Gun politics appear all-but-certain to destroy any chance of advancing a bipartisan hunting, fishing and conservation package — and with it, a chance for Sen. Kay Hagan and other endangered Democrats to tout their bipartisan legislative bona fides ahead of the November elections.
The package had huge initial support on a test vote, but like so many other bills this Congress, it quickly devolved into a standoff over politically charged amendments. A fight over gun control isn't what Democrats had in mind when they brought the bill to the floor, but that's what they got.
Sen. Rand Paul, R-Ky., wants to broadly expand firearm access within the District of Columbia, and numerous other amendments by Republicans would expand access to firearms and ammunition, cheered on by the group Gun Owners of America. That group has blasted the bill as a "fake 'pro-gun' bill designed to re-elect endangered anti-gun Democrats up in 2014 in pro-gun states," and the "Harry Reid Preservation Act."
Collectively, the amendments could be dicey for Democrats who came into the week looking for relatively easy votes in favor of hunting and fishing.
Advocates of stricter gun laws also are mobilizing. Brian Malte, senior national policy director for the Brady Campaign to Prevent Gun Violence, said gun safety advocates would be calling their allies to let them know about Paul’s “terrible amendment” and “other terrible amendments” that Republicans were trying to attach to the sportsmen’s bill.
Senate Majority Leader Harry Reid was left Wednesday to accuse Republicans of trying to offer an unreasonable number of amendments as he moved to curtail debate — a familiar refrain.
"If you want an amendment process, bring me a reasonable list that leads to passage of the bill," the Nevada Democrat said.
Several Senate Republicans said they did not know why Reid scheduled the bill in the first place, if he wasn't going to allow an open amendment process.
"I guess I'm sort of mystified as to what the strategy is if this is about helping her," Republican Conference Chairman John Thune of South Dakota said of Hagan. "Many of us would like to see the bill get enacted, but you can't keep stuffing us."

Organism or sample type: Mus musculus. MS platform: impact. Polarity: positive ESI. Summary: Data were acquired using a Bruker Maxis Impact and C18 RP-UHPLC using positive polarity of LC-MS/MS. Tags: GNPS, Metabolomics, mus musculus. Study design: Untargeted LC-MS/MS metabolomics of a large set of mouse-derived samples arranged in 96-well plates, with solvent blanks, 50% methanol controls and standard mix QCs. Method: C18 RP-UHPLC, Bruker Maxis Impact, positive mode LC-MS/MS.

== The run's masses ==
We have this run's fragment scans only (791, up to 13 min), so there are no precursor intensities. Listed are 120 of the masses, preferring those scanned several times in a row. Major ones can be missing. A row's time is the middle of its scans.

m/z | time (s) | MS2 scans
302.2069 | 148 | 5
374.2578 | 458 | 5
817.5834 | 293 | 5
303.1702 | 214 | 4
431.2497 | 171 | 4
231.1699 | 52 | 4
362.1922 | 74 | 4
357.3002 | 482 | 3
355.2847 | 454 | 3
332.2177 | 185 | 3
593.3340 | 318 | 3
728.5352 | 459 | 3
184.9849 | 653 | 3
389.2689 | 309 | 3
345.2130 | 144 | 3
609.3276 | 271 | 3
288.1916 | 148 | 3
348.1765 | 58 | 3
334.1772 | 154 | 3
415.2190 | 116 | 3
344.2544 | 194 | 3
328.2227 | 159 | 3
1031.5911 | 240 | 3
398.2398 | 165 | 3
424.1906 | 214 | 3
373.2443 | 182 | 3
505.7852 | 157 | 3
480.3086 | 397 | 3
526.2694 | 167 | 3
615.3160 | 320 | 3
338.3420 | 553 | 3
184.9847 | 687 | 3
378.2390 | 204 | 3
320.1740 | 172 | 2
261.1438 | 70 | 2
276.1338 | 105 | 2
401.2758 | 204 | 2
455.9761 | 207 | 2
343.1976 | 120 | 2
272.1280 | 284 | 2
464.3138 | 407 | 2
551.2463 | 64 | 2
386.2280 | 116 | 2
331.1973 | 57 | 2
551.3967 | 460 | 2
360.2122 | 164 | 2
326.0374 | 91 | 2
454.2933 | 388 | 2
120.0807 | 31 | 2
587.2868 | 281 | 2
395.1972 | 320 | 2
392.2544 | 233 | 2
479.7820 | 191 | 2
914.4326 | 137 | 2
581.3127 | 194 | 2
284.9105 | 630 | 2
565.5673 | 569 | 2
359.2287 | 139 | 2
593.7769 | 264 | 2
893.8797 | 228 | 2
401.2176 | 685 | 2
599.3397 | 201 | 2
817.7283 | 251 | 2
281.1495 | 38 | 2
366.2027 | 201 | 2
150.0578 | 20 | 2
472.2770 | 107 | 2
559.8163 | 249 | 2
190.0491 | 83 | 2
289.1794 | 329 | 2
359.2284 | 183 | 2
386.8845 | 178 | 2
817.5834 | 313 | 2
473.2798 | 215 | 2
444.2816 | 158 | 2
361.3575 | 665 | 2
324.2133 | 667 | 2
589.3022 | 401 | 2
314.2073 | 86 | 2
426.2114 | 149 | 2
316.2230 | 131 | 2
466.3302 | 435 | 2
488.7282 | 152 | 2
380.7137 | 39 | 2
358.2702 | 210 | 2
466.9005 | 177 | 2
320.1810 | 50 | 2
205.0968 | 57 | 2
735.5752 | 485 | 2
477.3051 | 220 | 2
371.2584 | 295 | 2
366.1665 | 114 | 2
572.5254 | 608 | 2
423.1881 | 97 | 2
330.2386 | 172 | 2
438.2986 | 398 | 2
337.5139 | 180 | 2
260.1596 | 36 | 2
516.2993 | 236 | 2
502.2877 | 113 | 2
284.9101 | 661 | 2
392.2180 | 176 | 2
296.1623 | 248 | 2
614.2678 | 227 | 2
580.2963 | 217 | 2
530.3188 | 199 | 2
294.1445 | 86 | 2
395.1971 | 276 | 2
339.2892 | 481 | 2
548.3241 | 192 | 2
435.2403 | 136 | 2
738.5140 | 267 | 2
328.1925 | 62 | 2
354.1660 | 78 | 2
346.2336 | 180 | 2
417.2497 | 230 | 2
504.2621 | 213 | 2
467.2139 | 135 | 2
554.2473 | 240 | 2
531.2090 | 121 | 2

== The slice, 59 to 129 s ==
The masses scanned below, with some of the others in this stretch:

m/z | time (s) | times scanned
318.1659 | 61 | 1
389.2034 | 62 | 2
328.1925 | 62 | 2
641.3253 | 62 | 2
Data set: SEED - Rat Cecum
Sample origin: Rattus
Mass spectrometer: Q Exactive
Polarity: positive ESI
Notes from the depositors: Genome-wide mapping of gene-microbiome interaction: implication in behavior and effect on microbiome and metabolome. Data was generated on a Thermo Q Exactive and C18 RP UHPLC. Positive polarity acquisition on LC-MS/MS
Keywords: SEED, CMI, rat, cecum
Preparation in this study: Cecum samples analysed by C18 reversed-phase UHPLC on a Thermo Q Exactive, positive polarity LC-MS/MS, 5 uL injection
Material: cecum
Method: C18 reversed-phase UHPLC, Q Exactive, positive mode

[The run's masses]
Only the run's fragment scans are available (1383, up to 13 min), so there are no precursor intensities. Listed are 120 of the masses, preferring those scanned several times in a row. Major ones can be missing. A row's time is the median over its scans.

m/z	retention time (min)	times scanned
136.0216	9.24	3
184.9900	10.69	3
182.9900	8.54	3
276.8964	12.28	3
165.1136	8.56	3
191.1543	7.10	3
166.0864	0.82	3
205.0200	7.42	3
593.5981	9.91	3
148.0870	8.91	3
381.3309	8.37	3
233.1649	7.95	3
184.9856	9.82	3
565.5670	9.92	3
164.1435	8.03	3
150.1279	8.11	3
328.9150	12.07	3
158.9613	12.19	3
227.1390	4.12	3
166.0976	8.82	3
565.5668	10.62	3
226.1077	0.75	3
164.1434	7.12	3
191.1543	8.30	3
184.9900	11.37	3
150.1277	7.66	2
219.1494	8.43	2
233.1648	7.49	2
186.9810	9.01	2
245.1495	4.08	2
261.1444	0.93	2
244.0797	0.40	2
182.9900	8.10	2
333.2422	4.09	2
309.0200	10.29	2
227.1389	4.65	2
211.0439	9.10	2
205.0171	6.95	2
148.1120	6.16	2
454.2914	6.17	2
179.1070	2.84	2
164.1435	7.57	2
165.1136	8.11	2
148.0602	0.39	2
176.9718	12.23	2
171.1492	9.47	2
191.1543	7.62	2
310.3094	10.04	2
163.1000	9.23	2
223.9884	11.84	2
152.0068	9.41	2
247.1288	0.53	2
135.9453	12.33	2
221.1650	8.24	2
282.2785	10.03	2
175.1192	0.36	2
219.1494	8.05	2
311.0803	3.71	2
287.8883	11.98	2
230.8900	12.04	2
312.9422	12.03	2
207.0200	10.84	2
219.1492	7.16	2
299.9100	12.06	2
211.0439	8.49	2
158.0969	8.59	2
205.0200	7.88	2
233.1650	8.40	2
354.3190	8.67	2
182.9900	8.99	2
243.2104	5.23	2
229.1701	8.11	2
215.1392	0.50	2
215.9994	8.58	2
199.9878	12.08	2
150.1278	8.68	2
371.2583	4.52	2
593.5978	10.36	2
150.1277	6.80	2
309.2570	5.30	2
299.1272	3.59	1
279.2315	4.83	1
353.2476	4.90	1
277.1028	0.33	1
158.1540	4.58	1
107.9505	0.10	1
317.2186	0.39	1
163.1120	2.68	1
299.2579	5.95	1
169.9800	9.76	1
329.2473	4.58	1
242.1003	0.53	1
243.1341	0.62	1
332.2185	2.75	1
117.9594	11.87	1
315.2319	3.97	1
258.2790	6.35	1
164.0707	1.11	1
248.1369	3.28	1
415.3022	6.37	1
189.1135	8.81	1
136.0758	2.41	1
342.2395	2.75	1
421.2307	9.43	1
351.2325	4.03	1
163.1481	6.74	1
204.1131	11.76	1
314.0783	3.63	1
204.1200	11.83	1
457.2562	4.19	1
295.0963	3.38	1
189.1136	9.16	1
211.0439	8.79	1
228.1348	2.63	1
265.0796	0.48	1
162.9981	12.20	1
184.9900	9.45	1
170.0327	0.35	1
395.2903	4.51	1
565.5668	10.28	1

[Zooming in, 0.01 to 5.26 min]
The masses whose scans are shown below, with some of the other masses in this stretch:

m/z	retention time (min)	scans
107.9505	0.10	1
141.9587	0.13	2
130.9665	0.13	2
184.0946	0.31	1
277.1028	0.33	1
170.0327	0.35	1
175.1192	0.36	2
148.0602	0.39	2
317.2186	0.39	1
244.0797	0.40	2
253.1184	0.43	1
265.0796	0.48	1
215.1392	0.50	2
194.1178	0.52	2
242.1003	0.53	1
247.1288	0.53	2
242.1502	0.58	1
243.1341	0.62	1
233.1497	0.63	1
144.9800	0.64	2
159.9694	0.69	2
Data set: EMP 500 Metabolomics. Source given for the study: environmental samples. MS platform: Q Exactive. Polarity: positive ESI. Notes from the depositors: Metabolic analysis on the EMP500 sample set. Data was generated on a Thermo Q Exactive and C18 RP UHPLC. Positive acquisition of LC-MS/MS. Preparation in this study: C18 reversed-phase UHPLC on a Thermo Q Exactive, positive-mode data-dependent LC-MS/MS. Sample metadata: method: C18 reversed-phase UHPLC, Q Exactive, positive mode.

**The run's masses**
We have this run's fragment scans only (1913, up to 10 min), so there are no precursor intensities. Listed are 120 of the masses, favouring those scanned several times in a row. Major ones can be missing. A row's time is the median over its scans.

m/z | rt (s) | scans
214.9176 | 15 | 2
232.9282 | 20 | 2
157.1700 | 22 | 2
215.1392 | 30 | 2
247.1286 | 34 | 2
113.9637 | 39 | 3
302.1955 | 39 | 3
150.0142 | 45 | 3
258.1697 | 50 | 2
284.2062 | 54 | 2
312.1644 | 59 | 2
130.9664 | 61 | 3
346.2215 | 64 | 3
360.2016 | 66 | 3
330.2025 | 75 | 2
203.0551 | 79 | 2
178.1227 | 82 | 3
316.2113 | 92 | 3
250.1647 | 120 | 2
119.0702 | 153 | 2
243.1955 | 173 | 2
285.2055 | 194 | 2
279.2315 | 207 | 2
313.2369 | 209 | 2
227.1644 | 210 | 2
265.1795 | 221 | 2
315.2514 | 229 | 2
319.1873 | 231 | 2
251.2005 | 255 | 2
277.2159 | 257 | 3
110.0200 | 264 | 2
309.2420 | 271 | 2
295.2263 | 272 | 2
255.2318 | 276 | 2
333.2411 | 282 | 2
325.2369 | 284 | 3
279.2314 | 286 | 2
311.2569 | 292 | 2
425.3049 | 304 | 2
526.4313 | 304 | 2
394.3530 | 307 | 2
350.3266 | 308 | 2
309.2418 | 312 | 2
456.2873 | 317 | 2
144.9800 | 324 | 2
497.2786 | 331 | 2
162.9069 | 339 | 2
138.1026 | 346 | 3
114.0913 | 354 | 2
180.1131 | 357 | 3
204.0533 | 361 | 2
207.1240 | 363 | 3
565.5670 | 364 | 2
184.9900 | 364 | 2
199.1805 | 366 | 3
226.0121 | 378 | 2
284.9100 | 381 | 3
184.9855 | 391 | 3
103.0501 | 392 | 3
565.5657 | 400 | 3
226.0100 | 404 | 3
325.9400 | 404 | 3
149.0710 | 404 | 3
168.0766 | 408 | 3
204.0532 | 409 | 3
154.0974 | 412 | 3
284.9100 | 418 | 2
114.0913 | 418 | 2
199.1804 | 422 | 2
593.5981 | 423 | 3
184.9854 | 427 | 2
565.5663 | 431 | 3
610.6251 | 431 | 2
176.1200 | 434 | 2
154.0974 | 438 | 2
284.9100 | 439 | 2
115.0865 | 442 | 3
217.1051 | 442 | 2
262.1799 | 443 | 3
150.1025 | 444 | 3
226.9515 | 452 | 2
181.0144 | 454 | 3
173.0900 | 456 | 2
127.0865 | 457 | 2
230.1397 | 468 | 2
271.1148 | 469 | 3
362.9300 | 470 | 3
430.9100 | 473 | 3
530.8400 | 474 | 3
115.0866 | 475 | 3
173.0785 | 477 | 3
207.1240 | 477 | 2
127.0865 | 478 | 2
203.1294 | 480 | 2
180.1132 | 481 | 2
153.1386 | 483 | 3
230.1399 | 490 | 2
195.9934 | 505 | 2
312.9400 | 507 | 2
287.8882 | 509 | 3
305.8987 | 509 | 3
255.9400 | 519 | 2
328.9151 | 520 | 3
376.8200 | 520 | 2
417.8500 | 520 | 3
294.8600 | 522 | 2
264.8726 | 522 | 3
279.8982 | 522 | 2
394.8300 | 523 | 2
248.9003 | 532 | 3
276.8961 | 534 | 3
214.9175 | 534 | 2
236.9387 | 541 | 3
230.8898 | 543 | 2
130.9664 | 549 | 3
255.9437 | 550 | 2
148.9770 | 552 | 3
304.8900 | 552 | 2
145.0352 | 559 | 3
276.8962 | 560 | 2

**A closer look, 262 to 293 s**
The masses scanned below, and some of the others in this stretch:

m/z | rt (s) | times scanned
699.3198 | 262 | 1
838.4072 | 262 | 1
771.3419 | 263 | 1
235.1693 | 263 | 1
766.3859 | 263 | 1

Thune said Hagan should be frustrated with Reid. "It's her bill. It would be a big accomplishment if she can get it through," he said.
"Is he expecting a different outcome?" Minority Whip John Cornyn, R-Texas, asked of Reid's move to fill the amendment tree blocking any amendments to the bill. Cornyn's question could be read as a threat; if past is prologue, a failure to agree on amendments will result in Republicans voting to filibuster the bill.
Despite a flood of gun amendments, Cornyn contended Republicans are "trying to exercise a little bit of restraint, but I guess he is worried about free speech, debate and votes."
Hagan's North Carolina colleague, Republican Richard M. Burr, said he doesn't think Reid's move helps her re-election efforts.
"It's a pretty uncomfortable situation she's put herself in ," he said, calling its likely failure "so predictable."
Hagan's re-election is rated a Tossup by the Rothenberg Political Report/Roll Call.
The 2014 strategy on the sportsmen's bill differs from a 2012 effort, in which legislation from then-in-cycle Sen. Jon Tester, D-Mont., was scheduled prior to the election for a vote in the lame duck. Tester got credit from local media, but he avoided any chance of a legislative belly flop on the floor.
Still, sources on the ground said the issue didn't seem to have much resonance in North Carolina race yet. Republican challenger Thom Tillis' campaign was pointing to the differences in the two records on gun issues, including Hagan's "F" rating from the National Rifle Association, but it wasn't clear what kind of response to the sportsmen's bill there might be.
The standoff was frustrating to other senators hoping to legislate.
Sen. Susan Collins, R-Maine, said she has an amendment with New Hampshire Democrat Jeanne Shaheen that would give disabled veterans lifetime National Parks passes for hunting, fishing and recreation. She predicted it would probably get accepted if they were allowed to offer it.
"This really needs to stop. We need a return to regular order,” Collins said.
Sen. Bob Corker, R-Tenn., wasn't surprised by Reid's move, but said he doesn’t understand who is helped by blocking amendments.
"That is the part that I can’t figure," Corker said. “I would think he is hurting more of his members than he is helping by keeping them from having to vote on amendments. We've all speculated. We know he is solely doing it the election to keep people from taking votes. But none of us can figure how it's really helping, and that over time he is hurting more people than he's helping."
Some of the amendments might appeal to Democrats from conservative-leaning states on the 2014 ballot, and others might even pass if they were voted on without requiring a 60-vote supermajority.
Sen. Mark Pryor, who is in one of this year's closest races, didn't sound particularly concerned about the votes themselves.
"I've voted on some of those amendments before, either for or against," the Arkansas Democrat said. "As a senator, you have the right of unlimited debate and the right of unlimited amendment. You know, that's the way it works. But, at the same time you need the internal discipline around here in both those ways — in the debate and on the amendments to make sure that we can be productive, and it's been hard recently."
A similar fight over amendments doomed a bipartisan energy efficiency bill sponsored by Shaheen and Republican Rob Portman of Ohio. The collapse of the energy efficiency measure prompted Democrats to charge that Republicans were refusing to make any agreement in an effort to help Shaheen's 2014 challenger, former Massachusetts Sen. Scott P. Brown.
Alexis Levinson and Hannah Hess contributed to this report.